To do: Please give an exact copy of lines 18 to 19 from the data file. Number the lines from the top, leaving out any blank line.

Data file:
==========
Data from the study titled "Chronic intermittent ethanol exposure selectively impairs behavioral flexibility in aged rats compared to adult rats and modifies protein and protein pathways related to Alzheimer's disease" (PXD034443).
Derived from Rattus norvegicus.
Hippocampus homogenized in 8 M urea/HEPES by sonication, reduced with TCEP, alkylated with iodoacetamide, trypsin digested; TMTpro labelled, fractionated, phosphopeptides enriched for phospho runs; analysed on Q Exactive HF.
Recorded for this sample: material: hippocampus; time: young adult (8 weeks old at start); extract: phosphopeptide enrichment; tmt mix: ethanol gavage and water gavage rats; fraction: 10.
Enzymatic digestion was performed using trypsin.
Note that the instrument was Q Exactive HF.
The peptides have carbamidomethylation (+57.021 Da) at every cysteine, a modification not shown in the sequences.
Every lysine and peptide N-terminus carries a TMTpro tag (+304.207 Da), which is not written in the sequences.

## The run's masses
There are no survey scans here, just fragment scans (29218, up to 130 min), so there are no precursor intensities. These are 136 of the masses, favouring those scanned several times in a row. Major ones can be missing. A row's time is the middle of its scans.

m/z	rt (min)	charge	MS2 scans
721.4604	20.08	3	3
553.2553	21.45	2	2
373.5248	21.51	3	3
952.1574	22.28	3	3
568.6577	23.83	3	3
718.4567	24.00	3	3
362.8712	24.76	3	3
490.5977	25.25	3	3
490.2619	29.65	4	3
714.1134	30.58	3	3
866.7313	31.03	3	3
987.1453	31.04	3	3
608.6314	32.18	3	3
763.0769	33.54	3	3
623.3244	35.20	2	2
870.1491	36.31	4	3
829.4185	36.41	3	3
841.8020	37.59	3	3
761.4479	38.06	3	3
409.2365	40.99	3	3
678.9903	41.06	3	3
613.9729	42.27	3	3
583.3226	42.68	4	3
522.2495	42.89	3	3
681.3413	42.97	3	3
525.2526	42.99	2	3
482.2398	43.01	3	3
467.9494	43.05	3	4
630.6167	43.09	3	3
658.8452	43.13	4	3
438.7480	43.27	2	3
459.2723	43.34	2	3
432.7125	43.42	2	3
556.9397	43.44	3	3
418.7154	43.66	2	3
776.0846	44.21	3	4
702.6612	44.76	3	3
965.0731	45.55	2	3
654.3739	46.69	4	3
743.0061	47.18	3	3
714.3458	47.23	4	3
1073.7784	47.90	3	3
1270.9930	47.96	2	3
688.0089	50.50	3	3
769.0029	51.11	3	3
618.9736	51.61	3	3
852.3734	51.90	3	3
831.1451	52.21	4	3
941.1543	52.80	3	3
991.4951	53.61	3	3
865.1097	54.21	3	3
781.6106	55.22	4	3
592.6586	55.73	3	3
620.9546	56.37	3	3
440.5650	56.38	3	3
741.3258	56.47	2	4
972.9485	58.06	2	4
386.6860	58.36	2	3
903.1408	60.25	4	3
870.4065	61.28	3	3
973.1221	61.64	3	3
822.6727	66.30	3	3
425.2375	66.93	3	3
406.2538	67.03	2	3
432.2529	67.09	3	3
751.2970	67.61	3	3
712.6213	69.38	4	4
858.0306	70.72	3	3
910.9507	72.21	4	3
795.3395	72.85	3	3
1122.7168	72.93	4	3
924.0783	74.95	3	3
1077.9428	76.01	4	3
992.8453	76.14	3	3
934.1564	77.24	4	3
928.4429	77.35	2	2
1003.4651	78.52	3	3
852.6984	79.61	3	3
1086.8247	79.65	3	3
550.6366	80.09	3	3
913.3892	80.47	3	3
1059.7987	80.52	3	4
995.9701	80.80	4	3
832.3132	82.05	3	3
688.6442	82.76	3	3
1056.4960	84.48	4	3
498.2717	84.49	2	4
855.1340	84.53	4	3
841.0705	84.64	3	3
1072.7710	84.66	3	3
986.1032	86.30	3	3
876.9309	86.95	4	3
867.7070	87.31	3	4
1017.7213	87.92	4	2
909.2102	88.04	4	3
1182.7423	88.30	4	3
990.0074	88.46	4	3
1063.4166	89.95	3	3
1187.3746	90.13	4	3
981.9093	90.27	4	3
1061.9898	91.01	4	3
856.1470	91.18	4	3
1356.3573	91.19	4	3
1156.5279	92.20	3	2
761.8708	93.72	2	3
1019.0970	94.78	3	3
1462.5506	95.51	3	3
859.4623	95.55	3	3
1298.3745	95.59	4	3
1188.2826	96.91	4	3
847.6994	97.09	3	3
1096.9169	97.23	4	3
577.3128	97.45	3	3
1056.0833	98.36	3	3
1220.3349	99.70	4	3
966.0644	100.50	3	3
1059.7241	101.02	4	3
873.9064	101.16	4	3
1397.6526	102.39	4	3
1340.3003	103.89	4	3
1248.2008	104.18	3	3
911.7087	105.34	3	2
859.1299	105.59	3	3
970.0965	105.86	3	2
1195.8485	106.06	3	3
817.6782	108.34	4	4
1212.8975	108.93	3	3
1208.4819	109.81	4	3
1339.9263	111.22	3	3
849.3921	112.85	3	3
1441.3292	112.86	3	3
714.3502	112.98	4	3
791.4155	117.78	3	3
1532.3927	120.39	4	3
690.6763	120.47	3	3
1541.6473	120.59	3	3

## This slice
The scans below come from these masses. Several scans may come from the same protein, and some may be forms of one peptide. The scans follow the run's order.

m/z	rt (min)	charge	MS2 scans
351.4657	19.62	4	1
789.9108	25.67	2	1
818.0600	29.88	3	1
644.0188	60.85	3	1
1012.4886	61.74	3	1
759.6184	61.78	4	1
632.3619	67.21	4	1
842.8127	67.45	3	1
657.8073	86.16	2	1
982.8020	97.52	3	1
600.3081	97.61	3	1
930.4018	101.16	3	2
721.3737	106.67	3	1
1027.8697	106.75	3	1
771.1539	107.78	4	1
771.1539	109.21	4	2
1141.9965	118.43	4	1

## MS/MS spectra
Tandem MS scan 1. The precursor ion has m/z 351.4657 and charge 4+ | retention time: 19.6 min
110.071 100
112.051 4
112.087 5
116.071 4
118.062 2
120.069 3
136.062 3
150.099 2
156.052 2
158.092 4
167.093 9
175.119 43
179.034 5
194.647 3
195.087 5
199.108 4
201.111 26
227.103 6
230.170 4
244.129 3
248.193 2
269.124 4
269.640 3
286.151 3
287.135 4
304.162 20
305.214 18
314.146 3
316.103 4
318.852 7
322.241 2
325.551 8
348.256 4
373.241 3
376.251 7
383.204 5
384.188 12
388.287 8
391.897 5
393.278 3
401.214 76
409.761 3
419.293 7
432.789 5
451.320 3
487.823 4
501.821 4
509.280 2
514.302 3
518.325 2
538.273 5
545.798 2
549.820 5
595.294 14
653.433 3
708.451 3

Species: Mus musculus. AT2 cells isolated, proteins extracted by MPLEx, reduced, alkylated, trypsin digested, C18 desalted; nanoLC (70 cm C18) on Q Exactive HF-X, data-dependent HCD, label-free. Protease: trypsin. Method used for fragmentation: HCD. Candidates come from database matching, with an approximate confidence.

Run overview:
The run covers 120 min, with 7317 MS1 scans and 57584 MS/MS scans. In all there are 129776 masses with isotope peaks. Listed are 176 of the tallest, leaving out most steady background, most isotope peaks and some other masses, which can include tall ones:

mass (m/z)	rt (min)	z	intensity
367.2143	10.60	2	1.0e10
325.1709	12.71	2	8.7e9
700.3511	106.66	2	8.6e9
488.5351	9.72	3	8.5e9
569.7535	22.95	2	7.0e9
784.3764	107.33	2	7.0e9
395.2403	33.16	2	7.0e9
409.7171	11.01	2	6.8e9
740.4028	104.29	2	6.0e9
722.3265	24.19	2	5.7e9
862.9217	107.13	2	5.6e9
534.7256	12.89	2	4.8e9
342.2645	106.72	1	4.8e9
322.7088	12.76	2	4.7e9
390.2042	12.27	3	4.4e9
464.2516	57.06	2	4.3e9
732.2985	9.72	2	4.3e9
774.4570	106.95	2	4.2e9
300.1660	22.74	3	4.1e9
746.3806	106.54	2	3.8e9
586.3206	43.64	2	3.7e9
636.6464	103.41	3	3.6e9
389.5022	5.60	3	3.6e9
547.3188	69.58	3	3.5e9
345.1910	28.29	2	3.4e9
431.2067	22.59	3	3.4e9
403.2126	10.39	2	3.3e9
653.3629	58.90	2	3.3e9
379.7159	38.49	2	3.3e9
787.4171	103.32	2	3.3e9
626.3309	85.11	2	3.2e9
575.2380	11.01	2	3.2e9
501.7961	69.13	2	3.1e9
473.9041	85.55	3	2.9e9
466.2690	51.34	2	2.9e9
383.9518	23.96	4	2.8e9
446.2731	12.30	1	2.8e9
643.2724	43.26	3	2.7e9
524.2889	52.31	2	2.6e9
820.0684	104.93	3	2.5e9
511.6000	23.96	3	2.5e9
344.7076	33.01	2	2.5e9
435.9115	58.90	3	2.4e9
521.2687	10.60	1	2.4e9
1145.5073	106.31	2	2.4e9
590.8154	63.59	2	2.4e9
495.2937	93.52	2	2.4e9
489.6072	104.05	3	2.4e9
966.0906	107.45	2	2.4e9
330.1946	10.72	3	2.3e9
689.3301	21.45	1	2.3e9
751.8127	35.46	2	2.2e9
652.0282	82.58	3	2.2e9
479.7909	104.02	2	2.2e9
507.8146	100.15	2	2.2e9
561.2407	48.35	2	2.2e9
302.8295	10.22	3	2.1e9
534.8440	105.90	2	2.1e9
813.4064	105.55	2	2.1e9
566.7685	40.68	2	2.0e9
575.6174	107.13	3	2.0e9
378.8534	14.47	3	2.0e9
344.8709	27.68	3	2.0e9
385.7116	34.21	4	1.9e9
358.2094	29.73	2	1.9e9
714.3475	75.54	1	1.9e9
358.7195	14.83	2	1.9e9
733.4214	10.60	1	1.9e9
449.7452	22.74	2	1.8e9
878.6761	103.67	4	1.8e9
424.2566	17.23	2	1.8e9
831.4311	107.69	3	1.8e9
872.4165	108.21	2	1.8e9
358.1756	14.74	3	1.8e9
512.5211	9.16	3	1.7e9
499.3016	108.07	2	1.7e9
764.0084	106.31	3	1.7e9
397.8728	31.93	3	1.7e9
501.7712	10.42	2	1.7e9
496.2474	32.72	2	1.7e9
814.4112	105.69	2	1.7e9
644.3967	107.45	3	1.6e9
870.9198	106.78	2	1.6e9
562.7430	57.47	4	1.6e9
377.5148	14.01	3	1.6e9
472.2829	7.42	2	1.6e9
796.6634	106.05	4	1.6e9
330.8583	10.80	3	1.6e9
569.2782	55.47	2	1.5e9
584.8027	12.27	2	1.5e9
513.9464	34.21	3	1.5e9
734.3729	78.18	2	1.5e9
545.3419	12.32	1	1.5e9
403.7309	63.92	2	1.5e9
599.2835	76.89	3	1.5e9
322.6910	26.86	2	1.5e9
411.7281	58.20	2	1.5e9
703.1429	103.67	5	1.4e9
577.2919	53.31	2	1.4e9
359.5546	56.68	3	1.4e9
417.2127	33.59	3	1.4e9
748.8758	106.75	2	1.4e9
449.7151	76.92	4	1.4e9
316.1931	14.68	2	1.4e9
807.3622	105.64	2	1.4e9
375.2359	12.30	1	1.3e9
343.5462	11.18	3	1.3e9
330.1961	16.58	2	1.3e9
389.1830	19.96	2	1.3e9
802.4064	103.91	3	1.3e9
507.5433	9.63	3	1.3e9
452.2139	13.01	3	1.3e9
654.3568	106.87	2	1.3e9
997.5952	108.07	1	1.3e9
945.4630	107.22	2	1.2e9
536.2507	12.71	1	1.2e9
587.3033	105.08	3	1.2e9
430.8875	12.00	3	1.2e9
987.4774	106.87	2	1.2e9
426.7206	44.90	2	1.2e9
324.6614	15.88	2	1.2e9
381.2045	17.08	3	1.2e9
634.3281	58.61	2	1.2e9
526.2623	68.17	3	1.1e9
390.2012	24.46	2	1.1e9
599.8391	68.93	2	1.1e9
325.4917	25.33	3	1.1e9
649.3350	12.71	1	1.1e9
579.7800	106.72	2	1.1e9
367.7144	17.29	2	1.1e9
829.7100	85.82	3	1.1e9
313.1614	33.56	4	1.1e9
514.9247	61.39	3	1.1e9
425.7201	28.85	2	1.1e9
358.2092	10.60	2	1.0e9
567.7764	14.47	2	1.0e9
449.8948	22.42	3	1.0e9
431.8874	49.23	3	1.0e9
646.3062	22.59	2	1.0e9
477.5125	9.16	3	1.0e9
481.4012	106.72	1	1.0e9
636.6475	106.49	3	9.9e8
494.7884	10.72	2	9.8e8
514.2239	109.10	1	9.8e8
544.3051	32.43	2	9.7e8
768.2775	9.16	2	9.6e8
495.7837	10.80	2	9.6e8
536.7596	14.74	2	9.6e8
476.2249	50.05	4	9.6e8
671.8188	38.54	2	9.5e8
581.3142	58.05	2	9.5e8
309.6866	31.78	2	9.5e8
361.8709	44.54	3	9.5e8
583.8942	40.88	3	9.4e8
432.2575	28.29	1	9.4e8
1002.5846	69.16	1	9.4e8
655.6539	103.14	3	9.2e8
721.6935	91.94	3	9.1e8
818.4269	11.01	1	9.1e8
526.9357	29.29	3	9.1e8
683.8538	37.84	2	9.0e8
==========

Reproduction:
362.8712	24.76	3	3
490.5977	25.25	3	3